When the doctors at a different hospital in a different city far away from the small town you come from don't have records to look through.

 

Another concern would be with technology of the day surely at some point being incorporated into the system.

That your week to week or even day to day health stats might be easily accessible to the system.

Like the gadgets people wear that collect some health data even now.

Your health insurance costs could rise as the system becomes more comfortable passing that information to insurance providers over time.

Data collection is big money. Health data collection could maybe be the next big money business' ?

How much would I hate it if things got to the point where I couldn't enjoy junk food during the holiday season because big brother health insurance combo will make me pay extra every month for indulging. 😬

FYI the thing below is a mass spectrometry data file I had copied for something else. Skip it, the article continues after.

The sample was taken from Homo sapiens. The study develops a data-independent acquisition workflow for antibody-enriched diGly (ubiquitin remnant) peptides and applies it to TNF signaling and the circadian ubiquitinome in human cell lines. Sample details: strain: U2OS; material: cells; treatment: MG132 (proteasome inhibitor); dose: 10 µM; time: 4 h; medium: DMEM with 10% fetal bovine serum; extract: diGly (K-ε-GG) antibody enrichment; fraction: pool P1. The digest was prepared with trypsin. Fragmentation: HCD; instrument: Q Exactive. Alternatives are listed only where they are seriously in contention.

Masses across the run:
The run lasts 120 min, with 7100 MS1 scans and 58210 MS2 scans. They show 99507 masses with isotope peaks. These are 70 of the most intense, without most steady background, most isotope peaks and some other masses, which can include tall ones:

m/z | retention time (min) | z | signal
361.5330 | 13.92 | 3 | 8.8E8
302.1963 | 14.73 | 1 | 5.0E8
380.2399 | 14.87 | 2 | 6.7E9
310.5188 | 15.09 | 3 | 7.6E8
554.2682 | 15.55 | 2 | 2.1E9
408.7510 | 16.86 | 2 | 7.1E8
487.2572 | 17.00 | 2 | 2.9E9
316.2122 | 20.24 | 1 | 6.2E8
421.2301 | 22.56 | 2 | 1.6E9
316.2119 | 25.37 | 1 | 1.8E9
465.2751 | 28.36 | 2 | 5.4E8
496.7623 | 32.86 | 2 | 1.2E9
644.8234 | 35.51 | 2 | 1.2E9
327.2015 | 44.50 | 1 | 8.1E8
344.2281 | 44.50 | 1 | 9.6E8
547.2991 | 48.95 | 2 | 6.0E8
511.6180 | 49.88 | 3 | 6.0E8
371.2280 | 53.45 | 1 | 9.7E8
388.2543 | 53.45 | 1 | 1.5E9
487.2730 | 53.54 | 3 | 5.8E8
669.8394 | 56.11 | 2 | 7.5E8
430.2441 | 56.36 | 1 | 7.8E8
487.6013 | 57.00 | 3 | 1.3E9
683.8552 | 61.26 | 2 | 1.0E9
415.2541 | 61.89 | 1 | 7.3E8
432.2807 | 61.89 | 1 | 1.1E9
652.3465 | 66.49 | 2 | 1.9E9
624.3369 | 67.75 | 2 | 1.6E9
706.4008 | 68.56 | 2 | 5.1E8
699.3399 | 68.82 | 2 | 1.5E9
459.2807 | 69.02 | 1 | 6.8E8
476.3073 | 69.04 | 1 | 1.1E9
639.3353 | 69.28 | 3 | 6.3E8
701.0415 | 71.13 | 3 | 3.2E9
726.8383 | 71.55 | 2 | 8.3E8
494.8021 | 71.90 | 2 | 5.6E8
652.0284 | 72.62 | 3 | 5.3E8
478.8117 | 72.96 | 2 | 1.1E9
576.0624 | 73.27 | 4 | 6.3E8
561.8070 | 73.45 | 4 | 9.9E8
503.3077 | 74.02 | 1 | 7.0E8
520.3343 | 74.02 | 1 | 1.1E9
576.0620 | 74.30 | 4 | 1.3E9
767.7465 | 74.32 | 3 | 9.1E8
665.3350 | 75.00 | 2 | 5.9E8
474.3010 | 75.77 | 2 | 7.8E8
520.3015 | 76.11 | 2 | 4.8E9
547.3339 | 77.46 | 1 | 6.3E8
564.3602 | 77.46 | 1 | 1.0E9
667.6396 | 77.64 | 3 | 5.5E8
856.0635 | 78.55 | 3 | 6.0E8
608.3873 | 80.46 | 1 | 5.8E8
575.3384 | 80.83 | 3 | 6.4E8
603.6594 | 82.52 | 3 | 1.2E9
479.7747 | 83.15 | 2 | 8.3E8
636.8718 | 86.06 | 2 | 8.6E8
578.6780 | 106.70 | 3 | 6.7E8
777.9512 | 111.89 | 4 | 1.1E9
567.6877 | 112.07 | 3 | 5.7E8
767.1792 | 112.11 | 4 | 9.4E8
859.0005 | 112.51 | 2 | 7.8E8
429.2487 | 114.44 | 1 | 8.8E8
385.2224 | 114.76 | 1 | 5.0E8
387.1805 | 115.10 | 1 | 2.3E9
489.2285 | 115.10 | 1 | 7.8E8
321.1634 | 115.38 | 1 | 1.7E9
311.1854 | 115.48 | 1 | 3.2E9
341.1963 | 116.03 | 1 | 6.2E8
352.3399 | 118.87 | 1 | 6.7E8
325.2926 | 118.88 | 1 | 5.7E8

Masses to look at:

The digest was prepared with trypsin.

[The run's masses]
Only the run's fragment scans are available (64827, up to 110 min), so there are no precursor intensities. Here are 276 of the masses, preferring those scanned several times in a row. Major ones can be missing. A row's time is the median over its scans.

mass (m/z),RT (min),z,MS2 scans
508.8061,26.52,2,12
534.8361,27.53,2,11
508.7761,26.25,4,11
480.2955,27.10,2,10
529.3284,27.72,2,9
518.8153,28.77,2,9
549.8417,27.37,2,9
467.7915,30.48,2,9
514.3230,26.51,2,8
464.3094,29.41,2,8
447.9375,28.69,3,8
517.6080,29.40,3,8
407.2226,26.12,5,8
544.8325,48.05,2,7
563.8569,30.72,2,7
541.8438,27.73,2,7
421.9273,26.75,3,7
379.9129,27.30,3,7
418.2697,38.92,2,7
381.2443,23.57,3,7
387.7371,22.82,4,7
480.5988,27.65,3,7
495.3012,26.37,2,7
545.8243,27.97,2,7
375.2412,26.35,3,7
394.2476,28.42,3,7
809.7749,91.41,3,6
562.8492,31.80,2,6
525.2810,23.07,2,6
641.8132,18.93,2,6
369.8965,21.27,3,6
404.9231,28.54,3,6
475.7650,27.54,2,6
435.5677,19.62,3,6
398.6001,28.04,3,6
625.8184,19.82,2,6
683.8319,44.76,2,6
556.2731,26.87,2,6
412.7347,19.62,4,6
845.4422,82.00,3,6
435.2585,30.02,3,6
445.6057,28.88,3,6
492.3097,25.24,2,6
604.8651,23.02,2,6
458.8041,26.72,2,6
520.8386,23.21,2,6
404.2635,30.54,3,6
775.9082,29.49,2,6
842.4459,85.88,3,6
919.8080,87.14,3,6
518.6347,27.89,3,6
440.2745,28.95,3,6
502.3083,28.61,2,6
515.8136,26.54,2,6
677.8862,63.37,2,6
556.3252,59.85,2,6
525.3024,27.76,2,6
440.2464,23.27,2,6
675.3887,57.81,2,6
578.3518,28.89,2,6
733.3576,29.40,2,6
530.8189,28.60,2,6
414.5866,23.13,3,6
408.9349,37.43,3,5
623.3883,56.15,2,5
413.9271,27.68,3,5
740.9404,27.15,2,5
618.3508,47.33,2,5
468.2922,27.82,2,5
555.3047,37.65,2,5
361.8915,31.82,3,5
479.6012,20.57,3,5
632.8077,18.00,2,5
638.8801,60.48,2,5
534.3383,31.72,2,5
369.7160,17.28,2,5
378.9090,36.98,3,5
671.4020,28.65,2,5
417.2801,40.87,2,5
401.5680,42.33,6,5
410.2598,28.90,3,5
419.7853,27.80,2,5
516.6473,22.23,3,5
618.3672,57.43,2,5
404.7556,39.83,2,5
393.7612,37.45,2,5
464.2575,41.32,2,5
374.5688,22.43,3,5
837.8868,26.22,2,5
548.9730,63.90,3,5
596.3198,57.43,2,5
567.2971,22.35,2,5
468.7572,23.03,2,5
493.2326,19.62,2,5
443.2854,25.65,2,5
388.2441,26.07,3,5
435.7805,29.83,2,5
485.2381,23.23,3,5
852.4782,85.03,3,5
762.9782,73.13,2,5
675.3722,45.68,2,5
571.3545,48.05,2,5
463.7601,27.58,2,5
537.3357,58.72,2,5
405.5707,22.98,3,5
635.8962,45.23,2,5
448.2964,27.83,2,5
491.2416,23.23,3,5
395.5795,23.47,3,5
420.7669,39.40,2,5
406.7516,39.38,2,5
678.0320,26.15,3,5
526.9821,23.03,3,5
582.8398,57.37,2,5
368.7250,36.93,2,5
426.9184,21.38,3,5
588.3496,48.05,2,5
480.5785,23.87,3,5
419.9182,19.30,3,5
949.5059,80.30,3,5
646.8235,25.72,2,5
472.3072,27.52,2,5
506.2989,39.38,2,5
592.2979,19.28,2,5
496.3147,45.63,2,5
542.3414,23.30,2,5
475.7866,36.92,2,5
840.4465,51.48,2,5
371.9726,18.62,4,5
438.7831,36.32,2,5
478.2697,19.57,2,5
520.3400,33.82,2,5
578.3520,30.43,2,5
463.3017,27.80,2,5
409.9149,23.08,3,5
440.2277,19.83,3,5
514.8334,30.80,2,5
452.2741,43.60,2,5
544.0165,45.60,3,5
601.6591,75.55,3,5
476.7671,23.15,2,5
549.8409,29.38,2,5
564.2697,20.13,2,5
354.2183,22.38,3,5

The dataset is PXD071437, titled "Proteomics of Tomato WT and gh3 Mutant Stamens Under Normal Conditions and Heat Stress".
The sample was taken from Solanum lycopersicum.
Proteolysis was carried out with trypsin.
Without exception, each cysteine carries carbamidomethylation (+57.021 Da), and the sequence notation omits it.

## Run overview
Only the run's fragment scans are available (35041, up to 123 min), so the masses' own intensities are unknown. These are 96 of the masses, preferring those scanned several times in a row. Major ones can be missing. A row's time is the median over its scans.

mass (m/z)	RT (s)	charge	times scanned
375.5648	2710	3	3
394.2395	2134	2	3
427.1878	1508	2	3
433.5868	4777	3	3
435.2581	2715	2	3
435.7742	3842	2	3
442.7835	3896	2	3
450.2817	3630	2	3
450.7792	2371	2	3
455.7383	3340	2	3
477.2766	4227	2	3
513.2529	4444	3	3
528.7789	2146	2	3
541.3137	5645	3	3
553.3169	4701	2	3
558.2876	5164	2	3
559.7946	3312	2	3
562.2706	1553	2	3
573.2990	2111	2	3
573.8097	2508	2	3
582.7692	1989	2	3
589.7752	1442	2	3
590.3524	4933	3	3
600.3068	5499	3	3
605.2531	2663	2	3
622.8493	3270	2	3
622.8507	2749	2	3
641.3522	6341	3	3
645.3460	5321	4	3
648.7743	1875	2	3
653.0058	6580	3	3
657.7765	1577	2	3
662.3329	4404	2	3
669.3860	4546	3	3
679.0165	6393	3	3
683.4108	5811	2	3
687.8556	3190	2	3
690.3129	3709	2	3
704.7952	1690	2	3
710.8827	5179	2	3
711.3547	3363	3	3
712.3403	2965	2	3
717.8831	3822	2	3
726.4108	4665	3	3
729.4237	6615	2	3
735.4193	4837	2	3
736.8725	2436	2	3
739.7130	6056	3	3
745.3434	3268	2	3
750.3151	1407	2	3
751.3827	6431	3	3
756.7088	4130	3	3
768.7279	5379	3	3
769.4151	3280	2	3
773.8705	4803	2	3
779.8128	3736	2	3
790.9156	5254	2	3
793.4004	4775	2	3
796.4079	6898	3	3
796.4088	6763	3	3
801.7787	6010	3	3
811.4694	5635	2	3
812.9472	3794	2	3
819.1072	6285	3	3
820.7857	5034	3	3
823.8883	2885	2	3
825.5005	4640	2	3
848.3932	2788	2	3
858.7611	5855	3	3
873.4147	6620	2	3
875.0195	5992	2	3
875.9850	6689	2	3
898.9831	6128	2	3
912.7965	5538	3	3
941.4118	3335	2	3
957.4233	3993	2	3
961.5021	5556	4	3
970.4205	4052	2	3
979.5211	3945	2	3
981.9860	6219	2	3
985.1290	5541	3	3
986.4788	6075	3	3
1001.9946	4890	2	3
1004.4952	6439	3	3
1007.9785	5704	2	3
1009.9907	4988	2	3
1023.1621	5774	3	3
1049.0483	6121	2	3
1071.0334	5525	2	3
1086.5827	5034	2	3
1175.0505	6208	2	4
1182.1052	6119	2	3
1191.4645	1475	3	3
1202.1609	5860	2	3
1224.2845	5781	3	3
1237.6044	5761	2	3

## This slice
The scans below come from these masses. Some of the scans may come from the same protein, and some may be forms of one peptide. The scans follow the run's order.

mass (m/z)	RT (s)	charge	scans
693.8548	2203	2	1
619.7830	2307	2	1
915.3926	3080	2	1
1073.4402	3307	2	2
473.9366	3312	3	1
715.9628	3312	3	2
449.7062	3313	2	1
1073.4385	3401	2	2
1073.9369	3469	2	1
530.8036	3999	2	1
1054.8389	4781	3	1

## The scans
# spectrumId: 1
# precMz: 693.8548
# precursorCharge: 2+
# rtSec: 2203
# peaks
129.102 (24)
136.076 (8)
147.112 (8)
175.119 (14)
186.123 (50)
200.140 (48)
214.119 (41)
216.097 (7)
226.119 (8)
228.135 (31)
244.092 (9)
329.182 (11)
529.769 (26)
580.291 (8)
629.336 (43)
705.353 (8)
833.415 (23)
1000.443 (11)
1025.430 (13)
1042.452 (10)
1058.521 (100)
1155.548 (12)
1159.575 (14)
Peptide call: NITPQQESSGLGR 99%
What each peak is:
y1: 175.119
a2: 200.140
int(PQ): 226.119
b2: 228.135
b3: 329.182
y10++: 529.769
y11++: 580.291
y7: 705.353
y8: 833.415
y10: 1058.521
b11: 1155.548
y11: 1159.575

"Oh no Mr Bits you have to pay extra until you get all these numbers back within our guidelines for healthy living."  😲

 

😁

I agree. Data is the new currency. 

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On 8/15/2020 at 6:30 PM, mr moose said:

I like that, it's like a way to give power of attorney when you are unconscious without family have to find documents, very good in life threatening situation and decisions have to be made quickly.